Mistakes cost us money.
It can be argued that a lot of mistakes we make are preventable with proper planning. Perhaps, we speed because we are running late; we forget to cancel the subscription because we don’t set a reminder; we don’t plan a recipe to use the fresh produce. Locking your keys in the car? Well, maybe that one needs a bit more consideration.
Imagine you fail to plan, fail to realize the gravity of a potential mistake, overlook a paramount investment, and it costs you an estimated $825 million. This is what Southwest Airlines is facing in the falling out of their mass holiday flight cancellations. It is being coined a meltdown and a crisis, specifically one of outdated technology, by major media outlets including the New York Times, NBCNews, Dallas News, and many more.
Customer Service Origins and the December 2022 Southwest Crisis
One of the most beloved brands, birthed in Dallas, TX in 1971, Southwest Airlines revolutionized the accessibility of flying with its affordable price point. It’s “Servant’s Heart”, recognizable heart logo and its “LUV” ticker symbol on the stock exchange are symbols of a high regard for customer service and experience. Their employee-first commitment is what they credit for their Southwest difference. It is important to note that SW operates on a point-to-point model, where flights are direct and avoid connection service through the central hub cities airports. This contributes greatly to its appeal of frequent and low-fare trips. However, simultaneously, this plays into the complexity of their scheduling and routing, as well as to their crew staffing. With winter storm Elliott, at the peak holiday travel season in late December, 2022, Southwest was forced to cancel 16,000 flights, drastically outnumbering cancellations from other major airlines. Was Elliott to blame? Not quite.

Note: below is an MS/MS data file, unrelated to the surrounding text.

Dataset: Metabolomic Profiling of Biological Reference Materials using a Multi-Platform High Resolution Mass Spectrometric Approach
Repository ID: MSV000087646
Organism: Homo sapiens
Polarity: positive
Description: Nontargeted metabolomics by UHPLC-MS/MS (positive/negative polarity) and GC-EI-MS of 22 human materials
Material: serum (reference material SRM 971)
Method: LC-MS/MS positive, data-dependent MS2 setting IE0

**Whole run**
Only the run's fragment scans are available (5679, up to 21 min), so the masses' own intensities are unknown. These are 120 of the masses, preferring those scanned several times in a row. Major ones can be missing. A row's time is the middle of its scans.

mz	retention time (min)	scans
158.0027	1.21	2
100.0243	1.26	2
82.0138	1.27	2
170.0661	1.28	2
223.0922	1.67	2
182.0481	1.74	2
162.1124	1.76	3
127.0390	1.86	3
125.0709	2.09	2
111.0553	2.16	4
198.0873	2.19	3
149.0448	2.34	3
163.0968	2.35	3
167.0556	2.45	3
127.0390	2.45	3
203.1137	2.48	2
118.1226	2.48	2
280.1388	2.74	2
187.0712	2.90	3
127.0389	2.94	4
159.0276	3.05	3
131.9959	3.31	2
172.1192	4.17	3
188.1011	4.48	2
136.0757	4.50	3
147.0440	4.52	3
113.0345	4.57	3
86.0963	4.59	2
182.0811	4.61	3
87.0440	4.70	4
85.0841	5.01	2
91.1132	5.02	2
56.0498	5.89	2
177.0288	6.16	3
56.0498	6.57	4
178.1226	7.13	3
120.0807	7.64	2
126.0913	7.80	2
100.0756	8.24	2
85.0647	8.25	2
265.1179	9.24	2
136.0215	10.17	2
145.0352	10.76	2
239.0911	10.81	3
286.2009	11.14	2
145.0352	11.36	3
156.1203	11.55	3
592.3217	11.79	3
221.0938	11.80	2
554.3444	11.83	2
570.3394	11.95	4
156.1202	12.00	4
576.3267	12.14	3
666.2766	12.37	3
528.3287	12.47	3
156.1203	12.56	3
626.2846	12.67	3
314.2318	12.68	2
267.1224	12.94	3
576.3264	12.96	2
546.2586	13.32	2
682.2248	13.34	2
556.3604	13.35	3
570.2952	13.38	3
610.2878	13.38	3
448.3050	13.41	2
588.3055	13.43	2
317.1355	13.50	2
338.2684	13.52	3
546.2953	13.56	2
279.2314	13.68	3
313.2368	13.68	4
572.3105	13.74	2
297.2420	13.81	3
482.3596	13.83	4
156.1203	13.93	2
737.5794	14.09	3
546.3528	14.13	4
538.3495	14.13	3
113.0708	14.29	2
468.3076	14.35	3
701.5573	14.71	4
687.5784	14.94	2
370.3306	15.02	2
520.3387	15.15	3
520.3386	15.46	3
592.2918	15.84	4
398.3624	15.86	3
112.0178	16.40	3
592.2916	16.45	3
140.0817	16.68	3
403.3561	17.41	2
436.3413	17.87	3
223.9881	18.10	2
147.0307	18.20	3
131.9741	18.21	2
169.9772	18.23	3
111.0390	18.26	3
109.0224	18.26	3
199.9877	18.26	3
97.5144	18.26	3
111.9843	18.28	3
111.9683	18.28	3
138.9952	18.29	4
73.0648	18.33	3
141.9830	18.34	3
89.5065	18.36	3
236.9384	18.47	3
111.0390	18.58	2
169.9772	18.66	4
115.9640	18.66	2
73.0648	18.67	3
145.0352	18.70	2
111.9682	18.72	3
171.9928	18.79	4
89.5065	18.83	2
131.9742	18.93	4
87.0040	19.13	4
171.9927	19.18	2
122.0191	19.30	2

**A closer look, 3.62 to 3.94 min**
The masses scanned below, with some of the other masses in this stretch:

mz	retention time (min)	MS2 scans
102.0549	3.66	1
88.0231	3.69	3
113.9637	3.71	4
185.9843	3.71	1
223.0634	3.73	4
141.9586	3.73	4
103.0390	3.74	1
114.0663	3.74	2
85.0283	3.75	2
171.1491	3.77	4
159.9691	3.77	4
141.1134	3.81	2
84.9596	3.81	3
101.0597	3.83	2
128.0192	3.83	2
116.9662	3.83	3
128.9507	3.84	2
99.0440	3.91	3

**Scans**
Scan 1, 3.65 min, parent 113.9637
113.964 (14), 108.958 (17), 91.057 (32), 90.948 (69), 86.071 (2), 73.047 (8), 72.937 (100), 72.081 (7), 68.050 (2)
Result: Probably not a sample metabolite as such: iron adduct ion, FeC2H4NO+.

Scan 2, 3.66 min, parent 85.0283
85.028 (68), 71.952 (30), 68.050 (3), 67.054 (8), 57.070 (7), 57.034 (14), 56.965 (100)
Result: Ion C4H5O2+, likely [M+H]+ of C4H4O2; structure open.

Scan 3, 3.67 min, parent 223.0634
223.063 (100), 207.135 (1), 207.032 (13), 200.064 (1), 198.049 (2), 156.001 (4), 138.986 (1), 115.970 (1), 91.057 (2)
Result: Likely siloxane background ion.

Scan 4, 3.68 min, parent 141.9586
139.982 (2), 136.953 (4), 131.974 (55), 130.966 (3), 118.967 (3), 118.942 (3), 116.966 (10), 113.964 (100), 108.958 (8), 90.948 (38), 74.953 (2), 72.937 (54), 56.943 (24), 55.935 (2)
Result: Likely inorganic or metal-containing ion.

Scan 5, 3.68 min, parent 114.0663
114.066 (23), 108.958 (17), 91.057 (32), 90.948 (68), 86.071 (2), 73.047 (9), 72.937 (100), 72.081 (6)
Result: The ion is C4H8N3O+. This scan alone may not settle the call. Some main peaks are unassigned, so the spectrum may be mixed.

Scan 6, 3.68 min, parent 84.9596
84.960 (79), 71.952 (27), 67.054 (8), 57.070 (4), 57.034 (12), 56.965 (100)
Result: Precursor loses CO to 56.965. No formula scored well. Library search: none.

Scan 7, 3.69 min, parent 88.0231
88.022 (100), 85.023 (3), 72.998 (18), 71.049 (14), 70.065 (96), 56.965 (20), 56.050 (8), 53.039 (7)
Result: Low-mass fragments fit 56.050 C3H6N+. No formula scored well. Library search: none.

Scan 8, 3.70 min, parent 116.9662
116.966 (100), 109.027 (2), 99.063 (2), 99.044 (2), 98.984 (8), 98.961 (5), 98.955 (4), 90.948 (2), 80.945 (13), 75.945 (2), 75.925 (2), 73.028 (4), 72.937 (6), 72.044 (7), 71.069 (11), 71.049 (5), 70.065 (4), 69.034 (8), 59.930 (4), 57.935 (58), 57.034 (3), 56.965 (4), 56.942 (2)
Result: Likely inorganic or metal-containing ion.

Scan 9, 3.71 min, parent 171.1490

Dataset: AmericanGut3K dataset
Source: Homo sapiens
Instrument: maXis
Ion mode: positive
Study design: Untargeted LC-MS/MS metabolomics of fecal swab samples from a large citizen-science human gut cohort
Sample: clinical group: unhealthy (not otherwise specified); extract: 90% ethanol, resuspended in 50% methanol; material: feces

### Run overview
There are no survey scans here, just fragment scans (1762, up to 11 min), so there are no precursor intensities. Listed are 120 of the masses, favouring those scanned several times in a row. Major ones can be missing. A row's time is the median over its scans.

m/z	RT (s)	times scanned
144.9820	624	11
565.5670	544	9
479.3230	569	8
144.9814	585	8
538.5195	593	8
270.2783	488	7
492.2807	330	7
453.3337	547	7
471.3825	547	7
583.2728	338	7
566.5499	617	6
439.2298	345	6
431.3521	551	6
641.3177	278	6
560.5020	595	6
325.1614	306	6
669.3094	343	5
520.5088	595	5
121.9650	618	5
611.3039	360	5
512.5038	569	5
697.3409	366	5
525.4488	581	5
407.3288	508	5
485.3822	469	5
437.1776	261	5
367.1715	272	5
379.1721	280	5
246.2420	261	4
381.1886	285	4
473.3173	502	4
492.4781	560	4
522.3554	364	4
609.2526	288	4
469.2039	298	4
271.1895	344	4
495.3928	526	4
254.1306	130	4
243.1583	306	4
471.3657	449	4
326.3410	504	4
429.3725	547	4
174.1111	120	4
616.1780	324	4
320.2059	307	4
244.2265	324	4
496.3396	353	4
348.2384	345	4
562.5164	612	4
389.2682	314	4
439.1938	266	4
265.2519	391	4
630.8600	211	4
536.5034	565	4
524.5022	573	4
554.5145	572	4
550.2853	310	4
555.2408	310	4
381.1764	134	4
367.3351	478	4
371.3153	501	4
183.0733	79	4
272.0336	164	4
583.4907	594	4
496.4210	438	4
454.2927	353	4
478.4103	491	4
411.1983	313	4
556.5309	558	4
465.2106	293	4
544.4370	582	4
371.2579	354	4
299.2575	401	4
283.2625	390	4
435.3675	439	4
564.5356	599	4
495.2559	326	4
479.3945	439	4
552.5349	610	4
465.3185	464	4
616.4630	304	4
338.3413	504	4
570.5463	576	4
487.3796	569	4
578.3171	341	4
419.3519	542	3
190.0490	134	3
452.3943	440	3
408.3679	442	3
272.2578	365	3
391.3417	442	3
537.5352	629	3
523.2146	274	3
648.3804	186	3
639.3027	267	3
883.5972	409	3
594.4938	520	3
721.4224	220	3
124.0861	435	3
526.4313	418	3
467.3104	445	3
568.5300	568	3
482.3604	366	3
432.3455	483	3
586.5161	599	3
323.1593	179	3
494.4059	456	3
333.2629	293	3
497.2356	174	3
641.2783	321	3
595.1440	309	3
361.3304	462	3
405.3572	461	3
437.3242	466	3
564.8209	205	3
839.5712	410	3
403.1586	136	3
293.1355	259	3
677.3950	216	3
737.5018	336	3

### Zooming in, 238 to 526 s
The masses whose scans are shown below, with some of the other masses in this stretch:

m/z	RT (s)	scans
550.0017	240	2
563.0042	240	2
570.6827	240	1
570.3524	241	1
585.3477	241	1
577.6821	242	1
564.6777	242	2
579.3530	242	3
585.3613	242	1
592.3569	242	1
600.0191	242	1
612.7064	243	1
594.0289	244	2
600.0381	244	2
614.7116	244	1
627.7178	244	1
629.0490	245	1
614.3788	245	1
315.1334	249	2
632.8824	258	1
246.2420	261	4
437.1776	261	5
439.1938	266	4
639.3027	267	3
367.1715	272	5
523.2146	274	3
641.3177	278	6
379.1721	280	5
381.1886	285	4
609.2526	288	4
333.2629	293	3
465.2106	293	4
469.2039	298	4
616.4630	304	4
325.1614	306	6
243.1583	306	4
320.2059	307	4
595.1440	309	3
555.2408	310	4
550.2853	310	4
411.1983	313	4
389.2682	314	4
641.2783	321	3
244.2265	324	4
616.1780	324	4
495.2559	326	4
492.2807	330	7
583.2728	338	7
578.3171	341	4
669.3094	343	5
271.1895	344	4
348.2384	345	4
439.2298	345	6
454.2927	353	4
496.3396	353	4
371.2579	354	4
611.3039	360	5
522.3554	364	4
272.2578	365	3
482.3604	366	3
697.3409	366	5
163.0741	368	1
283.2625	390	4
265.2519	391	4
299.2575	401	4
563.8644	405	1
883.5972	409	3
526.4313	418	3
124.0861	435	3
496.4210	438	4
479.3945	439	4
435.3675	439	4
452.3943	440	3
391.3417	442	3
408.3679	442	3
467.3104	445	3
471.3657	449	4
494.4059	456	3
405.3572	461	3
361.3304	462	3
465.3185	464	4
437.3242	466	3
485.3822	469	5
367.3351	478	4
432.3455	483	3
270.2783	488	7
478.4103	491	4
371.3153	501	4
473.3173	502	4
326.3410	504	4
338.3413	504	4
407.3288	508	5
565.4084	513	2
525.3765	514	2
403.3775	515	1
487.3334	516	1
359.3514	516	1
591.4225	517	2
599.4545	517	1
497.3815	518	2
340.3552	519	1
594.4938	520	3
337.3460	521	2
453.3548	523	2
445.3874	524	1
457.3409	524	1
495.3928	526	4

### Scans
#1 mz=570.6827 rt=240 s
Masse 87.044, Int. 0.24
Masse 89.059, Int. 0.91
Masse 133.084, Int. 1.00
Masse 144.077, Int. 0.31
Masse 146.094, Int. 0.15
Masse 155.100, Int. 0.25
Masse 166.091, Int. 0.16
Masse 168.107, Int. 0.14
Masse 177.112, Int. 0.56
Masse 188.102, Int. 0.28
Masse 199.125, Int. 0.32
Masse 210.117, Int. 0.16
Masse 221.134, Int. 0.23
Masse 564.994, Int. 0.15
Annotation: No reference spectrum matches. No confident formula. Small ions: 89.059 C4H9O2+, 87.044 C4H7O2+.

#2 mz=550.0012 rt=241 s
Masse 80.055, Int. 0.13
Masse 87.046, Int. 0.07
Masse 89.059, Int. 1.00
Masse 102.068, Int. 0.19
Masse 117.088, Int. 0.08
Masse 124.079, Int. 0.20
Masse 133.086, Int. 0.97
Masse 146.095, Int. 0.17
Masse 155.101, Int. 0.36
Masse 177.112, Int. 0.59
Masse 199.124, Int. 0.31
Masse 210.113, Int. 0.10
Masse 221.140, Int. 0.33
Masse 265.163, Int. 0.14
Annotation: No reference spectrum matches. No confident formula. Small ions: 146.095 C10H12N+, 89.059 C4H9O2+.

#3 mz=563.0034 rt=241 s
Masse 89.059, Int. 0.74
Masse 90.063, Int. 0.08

It has been reported that their internally built and maintained, airline optimization software, SkySolver, is greatly outdated with no front-end technology to input a flight crew’s status to aid in the assigning and crew scheduling. This system depends on a mathematical formula for the computation of the number of routes needed to cover a given number of destinations. So, the perfect storm scattered Southwest crews and pilots across the country, and their only means to report their whereabouts to support the possibility of rescheduled flights? Sit on hold on the crew scheduling phone line, for several hours or more. Imagine the difference digital scheduling options with automation could have made.
Speaking with Catalyst’s Aviation Experts, Mohammed Khan
This fiasco led to reflection and conversation with Mohammed Khan, “Mo”, Managing Director, who oversees all our work with the Chicago Department of Aviation. We discussed the importance of operational technology for large organizations, especially for that of a highly logistical-dependent industry like aviation. This also sparked consideration of in-house solutions, the importance of technology leadership, and how technology infrastructure is a forward investment supporting an employee-first culture.